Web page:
As stated earlier, the ultimate stage of fruit-bearing ismuch fruit, which occurs as the believer abides in Christ and Christ abides in the believer.  The word, abide, means “continue” or “remain” (See ABIDE) and carries the sense of steadfast, continuous relationship in the practical life of the believer.  In John 15:8, Jesus explains that the one who is bearing much fruit is the one who is truly His disciple. The person who is bearing much fruit will realize that Jesus’ words in verse 5 are very true, that without Me ye can do nothing.  Seven of Jesus’ original twelve disciples learned this lesson, that they could do nothing without Christ, when they sought to go fishing after His resurrection, as recorded in John 21:1-11.  After fishing all night and catching nothing, Jesus met them by the seaside and commanded them to cast their nets on the other side of the ship, and they caught a net full of fish when they obeyed His command.  So the believer’s life will bring forth much fruit as he lives in continued fellowship and obedience to Christ’s indwelling presence.

Several places in Scripture will help us to see what is meant by fruit.  Undoubtedly, the primary passage for understanding what the fruit is, will be seen in Galatians 5:22,23:

But the fruit of the Spirit is love, joy, peace, long-suffering, gentleness, goodness, faith, Meekness, self-control; against such there is no law.

These verses demonstrate what the life of the Spirit will produce in and through the person who is living and walking in the Spirit (Gal. 5:25).  These characteristics are not those qualities which the believer produces in and of himself, but what will be the outflow of what is produced when the Holy Spirit has freedom to produce them through the believer’s life as he is filled with the Spirit, Eph. 5:18.

It is also important to note that as the vine is not nurtured through the fruit that it bears, so the believer as abranch in the true vine is not the beneficiary of the fruit of the Spirit born in his life.  God’s purpose is that those who feed on the fruit will be the ones who will benefit from it. So God’s purpose is to allow those who hunger, those who are spiritually in need, to benefit from the fruit of the Spirit in the believer’s life.

The qualities listed as the fruit of the Spirit can also be seen as the attributes of Christ.  Therefore, when the fruit of the Spirit comes out from one’s life, it is truly the life of Christ that is producing the fruit by the Spirit.

Other Scriptures which speak of the fruit are likewise describing qualities or attributes of Christ:

James 3:17,18, But the wisdom that is from above is first pure, then peaceable, gentle, and easy to be entreated, full of mercy and good fruits, without partiality, and without hypocrisy.

And the fruit of righteousness is sown in peace by them that make peace.

Rom. 6:22, But now being made free from sin, and become servants to God, ye have your fruit unto holiness, and the end everlasting life.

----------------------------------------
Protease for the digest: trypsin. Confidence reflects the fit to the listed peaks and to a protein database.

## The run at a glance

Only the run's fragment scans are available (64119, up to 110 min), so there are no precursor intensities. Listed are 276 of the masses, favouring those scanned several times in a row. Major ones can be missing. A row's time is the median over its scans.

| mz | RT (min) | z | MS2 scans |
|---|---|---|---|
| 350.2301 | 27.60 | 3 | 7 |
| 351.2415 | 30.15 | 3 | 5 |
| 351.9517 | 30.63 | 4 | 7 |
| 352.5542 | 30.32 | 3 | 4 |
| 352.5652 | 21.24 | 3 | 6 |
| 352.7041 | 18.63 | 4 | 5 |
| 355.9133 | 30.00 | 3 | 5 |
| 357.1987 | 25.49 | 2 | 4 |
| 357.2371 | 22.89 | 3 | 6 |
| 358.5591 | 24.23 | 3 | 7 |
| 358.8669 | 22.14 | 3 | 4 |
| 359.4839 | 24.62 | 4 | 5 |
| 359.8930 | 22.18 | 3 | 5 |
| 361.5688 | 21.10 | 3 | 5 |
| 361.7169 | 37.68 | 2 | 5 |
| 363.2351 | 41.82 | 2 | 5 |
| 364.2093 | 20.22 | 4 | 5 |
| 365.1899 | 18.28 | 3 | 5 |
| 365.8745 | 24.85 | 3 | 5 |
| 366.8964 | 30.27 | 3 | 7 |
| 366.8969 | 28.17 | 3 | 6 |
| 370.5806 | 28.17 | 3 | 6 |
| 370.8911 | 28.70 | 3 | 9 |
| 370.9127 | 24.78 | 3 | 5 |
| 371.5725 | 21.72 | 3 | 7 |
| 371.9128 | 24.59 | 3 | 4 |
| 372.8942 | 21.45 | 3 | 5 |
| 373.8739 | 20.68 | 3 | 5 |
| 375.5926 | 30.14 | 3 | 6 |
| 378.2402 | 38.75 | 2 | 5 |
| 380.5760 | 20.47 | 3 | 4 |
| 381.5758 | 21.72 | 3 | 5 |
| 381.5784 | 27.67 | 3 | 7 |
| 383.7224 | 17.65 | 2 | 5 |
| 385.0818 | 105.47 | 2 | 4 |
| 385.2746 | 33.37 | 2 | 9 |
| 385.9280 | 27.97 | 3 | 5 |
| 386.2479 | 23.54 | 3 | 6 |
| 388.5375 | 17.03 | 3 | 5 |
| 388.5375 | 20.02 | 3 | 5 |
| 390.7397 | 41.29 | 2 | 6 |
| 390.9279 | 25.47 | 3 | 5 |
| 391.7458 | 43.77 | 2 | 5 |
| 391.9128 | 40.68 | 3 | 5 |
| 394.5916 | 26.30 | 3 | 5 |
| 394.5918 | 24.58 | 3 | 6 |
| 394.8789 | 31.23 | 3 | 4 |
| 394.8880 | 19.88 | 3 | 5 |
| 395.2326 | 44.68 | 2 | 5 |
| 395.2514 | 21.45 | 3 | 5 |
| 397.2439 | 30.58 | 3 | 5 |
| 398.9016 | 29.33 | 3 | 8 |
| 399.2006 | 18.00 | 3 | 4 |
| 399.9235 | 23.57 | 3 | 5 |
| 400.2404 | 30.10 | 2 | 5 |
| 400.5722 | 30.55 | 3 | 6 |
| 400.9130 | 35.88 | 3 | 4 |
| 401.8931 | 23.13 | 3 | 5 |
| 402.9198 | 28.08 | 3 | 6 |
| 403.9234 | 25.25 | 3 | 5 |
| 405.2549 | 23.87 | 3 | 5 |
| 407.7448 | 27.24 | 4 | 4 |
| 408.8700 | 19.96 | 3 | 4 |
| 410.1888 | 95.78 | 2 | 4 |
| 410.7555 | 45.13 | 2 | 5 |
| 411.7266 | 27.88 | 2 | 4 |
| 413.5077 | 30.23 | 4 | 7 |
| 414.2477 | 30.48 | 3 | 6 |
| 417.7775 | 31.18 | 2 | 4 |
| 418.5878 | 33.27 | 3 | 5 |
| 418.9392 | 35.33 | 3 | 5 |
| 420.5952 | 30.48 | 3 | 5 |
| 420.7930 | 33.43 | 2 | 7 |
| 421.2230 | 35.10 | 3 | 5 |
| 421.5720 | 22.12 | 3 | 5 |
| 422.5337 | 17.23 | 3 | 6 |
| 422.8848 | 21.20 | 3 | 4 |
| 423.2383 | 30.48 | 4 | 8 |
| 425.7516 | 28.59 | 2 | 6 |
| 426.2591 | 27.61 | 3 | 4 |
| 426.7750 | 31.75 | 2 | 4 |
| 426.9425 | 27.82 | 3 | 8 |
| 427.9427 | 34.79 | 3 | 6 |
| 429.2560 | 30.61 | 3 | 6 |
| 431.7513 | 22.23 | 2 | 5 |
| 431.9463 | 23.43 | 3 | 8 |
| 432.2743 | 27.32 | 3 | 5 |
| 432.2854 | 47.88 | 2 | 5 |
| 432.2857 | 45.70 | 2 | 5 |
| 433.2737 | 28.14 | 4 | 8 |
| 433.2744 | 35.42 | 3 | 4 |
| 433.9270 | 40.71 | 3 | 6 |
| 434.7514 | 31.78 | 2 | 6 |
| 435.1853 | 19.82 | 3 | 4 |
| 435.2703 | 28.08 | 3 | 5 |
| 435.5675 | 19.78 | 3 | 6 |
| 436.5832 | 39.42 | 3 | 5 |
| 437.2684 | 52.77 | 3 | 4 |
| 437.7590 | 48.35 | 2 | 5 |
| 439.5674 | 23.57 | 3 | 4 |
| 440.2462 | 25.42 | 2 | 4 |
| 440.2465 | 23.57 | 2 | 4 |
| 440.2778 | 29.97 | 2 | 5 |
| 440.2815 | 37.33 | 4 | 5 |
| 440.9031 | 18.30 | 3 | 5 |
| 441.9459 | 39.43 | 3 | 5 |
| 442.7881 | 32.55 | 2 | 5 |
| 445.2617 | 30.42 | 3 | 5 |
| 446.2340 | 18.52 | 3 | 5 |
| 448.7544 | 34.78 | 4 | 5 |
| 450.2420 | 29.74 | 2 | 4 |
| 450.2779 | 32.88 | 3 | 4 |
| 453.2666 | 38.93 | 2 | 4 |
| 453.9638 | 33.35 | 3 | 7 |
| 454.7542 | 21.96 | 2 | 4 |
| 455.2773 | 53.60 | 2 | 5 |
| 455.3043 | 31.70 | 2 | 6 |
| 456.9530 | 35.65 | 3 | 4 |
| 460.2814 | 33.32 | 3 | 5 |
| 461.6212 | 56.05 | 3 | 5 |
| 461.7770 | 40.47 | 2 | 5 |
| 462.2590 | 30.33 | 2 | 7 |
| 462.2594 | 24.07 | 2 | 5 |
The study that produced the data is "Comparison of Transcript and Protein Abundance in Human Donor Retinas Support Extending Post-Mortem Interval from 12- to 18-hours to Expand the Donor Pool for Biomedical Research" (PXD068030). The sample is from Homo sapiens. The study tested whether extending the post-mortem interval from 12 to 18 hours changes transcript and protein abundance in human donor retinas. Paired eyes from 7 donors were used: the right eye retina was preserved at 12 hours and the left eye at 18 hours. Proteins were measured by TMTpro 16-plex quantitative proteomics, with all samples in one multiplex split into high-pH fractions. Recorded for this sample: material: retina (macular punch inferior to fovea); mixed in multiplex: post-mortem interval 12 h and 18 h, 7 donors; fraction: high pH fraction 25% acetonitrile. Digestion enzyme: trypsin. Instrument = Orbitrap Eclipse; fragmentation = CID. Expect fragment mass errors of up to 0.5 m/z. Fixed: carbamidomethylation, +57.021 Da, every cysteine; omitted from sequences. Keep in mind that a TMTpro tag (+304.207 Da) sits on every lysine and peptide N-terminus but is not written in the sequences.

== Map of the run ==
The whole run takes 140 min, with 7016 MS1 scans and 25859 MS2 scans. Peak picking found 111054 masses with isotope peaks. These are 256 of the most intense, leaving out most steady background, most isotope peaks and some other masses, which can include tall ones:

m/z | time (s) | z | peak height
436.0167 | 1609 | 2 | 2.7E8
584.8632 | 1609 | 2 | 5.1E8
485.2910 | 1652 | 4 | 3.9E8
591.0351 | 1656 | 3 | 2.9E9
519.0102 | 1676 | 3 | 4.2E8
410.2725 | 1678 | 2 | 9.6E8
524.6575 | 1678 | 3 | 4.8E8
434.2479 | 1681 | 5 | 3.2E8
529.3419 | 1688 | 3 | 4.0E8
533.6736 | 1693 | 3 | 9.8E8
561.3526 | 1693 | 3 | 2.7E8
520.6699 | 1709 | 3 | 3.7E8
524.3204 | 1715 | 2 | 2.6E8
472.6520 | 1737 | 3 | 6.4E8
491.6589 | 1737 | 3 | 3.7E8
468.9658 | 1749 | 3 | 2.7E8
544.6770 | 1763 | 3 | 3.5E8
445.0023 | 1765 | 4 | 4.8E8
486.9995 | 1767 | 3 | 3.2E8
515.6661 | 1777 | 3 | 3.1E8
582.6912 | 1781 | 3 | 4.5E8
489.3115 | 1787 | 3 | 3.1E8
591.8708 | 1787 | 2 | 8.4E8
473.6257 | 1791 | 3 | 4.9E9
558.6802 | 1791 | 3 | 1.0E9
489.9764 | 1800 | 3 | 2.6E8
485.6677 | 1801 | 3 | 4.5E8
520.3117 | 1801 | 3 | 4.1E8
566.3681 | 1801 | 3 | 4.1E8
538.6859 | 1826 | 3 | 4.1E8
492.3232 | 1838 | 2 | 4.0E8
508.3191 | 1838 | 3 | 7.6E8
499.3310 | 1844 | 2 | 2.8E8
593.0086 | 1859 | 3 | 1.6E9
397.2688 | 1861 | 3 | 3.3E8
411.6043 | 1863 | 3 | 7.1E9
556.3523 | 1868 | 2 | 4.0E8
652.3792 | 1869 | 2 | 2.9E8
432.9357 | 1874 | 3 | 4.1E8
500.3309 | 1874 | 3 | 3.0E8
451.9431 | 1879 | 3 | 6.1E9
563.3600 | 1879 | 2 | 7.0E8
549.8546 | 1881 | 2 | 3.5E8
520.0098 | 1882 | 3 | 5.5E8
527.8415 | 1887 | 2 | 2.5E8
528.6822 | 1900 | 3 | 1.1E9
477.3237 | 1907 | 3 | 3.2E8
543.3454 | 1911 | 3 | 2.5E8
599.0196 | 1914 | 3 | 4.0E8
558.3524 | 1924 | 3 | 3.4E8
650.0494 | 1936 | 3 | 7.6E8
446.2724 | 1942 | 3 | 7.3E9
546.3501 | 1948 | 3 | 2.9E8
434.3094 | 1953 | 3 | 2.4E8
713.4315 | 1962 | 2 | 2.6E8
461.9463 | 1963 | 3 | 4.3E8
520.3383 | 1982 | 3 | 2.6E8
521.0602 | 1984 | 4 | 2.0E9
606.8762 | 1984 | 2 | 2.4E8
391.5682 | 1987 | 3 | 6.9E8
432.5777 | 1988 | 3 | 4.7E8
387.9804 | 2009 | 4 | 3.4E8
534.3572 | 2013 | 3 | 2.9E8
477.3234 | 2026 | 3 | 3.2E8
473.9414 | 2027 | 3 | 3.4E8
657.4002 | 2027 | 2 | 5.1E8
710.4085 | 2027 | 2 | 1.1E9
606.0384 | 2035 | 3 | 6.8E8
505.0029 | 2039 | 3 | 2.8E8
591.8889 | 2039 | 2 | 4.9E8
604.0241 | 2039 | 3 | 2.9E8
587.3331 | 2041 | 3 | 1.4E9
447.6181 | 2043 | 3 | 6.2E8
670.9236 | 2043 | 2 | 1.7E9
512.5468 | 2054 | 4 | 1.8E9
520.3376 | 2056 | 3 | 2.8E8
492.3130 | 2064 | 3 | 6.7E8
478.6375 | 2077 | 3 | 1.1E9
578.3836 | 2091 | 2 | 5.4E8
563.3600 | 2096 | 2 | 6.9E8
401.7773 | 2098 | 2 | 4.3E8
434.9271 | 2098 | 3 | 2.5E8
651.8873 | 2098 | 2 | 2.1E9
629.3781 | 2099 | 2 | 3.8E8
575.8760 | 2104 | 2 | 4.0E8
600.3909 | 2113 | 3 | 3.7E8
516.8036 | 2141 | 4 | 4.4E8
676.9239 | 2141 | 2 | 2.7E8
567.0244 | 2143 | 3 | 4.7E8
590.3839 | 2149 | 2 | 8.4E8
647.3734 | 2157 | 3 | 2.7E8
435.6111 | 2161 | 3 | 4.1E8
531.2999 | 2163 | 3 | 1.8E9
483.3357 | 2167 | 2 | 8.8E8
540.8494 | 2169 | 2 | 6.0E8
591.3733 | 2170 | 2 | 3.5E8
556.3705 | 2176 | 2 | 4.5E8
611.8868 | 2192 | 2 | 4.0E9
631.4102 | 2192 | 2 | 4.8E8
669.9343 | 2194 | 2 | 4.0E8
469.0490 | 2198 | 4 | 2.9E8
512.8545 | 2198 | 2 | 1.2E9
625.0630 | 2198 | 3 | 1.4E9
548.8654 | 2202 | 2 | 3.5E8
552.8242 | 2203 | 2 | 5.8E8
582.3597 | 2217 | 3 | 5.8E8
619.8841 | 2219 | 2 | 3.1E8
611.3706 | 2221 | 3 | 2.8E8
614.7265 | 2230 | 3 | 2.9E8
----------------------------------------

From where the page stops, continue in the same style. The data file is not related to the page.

Rom. 7:4,5, Wherefore, my brethren, ye also are become dead to the law by the body of Christ, that ye should be married to another, even to Him who is raised from the dead, that we should bring forth fruit unto God.

For when we were in the flesh, the sinful impulses, which were by the law, did work in our members to bring forth fruit unto death.

Ephesians 5:9, For the fruit of the Spirit is in all goodness and righteousness and truth.

Philippians 1:11, Being filled with the fruits of righteousness, which are by Jesus Christ, unto the glory and praise of God.

Hebrews 12:11, Now no chastening for the present seemeth to be joyous, but grievous; nevertheless, afterward it yieldeth the peaceable fruit of righteousness unto them who are exercised by it.

There is only one Scripture which speaks of fruit in the sense of “soul-winning”, people being saved, although the verse could refer, as well, to the fruit of the Spirit.  In Romans 1:13, the Apostle Paul says,

Now I would not have you ignorant, brethren, that oftentimes I purposed to come unto you, (but was prevented thus far,) that I might have some fruit among you also, even as among other Gentiles.

Another Scripture which may have a different intent of meaning for fruit is given in Philippians 4:17,

Not because I desire a gift; but I desire fruit that may abound to your account.

Fruit, as it is used in this passage, seems to have dividends or benefits as its meaning.  Paul desires for the Philippians to enjoy these benefits because of the Philippians’s loving concern for Paul’s well-being as they shared their goods to care for his needs.  The meaning is not the same as the fruit of the Spirit.

Fruit is usually described in the Scriptures as the fruit of the Spirit, the divine attributes.  Christ taught the disciples, and consequently, believers of all time, that we should bear much fruit, i.e., the fruit of the Spirit.  By abiding in Christ in a steadfast continuous relationship and by Christ’s abiding in the believer, the believer is filled with the Spirit in order to minister to others physically, spiritually, and materially.

 

Next Week: Part Five continued: The Christian Life is a Life of Peace

Copyright © 1996 A. Ward Brandenstein

Used with permission.

 

A. Ward Brandenstein

Pastor Ward earned an M.A. in Guidance and Counselling from Eastern Michigan University after taking special courses in psychology at Wayne State University, and earned a Bachelor of Theology (Th.B.) from Baptist Bible College and Seminary with Greek and Hebrew studies, and earned a diploma from Philadelphia Bible Institute (now Cairn U.), including New Testament Greek studies. His knowledge of the Bible and close walk with God are appreciated by all who know him and have sat under his teaching. Pastor Brandenstein and his wife Rose Ann reside in California, teaching college level singles and married couples, young professionals, and retired pastors and missionaries.